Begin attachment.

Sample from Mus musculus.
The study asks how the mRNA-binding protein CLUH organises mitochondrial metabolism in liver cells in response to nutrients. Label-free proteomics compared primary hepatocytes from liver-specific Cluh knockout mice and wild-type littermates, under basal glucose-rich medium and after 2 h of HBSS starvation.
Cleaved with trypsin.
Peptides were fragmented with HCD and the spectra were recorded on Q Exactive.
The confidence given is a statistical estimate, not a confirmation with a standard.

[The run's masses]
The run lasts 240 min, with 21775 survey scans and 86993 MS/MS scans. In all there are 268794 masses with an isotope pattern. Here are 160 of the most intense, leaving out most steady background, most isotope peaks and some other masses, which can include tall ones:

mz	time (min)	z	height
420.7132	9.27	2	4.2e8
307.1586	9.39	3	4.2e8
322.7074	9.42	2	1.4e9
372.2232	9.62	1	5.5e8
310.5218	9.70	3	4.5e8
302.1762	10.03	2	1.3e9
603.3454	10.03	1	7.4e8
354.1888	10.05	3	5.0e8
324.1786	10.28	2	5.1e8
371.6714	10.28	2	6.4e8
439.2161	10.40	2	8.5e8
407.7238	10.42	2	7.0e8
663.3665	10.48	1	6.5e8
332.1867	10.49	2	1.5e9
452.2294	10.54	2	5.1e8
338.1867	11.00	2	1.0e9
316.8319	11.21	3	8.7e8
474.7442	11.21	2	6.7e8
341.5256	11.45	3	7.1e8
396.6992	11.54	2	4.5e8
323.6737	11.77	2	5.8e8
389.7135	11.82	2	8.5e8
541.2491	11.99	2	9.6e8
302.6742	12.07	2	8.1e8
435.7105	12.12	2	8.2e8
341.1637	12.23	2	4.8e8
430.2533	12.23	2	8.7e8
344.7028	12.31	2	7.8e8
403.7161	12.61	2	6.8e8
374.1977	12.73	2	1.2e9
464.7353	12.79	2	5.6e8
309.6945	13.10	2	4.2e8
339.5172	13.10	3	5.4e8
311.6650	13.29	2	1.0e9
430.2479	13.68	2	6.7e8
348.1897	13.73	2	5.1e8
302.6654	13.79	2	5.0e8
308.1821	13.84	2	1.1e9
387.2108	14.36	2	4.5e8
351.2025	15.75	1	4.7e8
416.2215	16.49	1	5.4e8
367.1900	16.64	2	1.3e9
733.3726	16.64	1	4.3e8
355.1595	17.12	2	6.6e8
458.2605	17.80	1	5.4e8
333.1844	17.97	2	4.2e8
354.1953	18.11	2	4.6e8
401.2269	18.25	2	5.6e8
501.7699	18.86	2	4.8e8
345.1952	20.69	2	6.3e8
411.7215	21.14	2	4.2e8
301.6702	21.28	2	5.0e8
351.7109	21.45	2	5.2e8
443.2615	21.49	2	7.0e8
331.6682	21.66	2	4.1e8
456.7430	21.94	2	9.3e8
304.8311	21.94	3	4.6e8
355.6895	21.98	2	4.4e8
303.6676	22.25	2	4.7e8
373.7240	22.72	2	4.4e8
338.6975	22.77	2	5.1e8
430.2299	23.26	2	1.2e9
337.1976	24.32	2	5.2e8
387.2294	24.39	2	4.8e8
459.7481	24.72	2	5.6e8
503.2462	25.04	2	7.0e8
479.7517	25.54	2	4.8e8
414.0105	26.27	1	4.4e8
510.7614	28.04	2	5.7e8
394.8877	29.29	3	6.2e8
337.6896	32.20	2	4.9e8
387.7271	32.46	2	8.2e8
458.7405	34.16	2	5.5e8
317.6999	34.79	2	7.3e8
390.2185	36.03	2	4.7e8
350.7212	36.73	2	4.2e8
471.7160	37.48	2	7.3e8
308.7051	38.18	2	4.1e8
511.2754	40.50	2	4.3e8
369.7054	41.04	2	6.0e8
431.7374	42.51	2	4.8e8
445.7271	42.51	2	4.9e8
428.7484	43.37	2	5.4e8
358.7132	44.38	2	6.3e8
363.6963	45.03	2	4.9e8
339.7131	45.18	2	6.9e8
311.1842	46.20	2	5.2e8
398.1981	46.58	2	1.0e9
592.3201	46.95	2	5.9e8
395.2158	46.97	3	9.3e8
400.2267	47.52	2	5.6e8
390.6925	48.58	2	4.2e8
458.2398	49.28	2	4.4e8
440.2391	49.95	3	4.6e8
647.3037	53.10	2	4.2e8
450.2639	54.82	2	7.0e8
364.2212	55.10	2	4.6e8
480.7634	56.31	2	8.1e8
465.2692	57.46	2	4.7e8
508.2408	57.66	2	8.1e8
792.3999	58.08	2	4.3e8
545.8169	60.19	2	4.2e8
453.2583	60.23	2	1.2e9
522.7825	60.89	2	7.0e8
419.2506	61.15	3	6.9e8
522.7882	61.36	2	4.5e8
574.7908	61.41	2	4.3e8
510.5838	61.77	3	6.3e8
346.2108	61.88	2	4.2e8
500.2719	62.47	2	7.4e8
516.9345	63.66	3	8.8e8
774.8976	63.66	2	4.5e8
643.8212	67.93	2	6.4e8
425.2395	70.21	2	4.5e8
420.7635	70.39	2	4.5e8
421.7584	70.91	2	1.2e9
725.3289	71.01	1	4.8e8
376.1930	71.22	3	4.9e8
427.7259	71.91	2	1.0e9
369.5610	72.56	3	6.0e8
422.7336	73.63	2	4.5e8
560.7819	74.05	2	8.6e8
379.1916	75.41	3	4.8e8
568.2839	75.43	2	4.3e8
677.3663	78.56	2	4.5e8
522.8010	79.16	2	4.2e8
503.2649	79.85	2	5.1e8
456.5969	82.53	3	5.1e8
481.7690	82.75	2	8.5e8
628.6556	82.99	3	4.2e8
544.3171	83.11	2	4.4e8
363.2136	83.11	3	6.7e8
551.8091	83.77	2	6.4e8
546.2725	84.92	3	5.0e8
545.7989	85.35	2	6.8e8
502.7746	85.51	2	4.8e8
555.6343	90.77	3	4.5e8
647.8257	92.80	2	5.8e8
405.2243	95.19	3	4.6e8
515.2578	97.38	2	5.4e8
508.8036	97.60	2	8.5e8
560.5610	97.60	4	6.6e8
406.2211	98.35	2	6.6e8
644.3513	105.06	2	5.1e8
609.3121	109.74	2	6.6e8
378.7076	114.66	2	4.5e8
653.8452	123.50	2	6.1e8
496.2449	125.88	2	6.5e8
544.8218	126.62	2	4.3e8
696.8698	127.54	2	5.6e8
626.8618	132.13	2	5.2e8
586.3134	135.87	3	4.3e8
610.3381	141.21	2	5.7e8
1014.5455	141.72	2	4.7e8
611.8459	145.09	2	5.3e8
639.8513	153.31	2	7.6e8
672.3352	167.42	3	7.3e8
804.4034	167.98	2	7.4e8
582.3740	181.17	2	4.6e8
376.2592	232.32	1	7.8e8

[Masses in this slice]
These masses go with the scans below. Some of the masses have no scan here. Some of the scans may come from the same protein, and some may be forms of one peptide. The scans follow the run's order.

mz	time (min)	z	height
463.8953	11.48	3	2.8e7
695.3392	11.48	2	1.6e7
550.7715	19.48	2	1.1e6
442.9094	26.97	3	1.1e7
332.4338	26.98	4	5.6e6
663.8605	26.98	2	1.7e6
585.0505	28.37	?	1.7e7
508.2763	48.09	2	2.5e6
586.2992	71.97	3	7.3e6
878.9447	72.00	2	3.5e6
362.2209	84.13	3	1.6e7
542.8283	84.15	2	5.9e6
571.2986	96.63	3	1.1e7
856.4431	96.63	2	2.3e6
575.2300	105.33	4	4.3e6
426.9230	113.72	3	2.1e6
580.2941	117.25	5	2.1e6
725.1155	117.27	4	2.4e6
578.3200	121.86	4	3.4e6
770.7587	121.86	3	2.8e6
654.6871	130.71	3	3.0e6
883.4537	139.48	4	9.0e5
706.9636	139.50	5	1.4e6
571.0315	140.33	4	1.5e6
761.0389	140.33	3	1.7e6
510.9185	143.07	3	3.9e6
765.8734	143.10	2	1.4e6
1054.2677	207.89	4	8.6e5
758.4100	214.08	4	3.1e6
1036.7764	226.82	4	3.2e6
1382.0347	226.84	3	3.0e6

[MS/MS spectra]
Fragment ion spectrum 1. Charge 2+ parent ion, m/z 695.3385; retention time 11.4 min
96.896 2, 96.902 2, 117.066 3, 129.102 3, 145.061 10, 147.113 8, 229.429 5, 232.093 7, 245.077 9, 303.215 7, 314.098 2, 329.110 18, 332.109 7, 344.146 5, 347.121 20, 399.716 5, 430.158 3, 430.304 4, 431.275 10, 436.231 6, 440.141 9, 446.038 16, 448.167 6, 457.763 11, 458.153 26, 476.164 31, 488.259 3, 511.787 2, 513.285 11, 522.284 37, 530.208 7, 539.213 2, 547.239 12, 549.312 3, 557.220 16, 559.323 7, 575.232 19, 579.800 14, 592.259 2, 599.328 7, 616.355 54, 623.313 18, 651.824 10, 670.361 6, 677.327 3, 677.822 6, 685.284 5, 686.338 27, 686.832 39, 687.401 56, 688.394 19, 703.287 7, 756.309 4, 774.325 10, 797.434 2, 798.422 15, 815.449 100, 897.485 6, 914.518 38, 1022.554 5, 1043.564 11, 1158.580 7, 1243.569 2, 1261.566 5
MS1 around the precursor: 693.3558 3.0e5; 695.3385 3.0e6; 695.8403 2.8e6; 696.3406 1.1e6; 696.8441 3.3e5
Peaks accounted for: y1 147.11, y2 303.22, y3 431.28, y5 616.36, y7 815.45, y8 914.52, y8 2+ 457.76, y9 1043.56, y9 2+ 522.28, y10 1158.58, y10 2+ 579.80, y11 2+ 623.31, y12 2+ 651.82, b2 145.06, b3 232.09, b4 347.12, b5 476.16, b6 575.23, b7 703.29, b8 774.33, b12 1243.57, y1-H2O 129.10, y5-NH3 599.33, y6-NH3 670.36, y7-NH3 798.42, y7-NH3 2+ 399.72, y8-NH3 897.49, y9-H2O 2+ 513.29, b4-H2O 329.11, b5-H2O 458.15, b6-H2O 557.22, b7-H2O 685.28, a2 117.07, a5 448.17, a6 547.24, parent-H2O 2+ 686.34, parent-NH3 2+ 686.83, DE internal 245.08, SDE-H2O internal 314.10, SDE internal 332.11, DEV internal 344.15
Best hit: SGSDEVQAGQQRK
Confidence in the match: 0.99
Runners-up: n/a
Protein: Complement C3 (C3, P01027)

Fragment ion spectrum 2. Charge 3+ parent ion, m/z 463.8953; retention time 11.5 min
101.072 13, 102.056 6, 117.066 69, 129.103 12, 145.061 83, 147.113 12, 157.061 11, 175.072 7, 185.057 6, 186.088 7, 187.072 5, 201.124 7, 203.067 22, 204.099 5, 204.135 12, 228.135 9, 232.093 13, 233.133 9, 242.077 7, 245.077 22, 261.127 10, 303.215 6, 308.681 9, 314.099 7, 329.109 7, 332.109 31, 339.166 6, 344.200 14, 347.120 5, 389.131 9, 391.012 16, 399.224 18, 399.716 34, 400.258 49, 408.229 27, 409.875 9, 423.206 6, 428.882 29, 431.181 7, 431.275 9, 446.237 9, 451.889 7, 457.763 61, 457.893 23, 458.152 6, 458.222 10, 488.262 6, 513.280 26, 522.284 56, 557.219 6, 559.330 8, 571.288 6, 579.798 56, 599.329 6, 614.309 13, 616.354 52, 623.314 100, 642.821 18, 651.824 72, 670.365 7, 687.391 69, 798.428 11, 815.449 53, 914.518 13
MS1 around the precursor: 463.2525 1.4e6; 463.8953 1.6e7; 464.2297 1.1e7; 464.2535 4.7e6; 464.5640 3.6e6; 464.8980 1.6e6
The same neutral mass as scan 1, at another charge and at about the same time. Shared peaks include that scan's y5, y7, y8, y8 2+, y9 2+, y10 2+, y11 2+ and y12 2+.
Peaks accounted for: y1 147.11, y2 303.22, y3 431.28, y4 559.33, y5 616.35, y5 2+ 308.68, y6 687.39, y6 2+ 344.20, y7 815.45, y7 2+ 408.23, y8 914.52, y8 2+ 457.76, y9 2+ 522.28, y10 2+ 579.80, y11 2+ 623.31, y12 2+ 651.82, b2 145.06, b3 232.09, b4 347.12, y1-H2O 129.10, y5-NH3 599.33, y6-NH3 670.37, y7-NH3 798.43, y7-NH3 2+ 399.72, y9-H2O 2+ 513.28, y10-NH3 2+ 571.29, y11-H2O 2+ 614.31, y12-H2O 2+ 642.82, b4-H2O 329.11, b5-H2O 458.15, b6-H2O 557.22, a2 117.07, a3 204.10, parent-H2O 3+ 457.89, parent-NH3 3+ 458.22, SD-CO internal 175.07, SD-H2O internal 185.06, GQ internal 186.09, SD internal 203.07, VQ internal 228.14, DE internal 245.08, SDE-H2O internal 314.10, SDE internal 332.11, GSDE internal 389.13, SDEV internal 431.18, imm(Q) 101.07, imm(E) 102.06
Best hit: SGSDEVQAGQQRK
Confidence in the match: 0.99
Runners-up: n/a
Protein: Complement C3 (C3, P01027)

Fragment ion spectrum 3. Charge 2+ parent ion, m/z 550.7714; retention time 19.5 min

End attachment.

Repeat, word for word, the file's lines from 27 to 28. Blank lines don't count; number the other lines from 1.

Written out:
341.5256	11.45	3	7.1e8
396.6992	11.54	2	4.5e8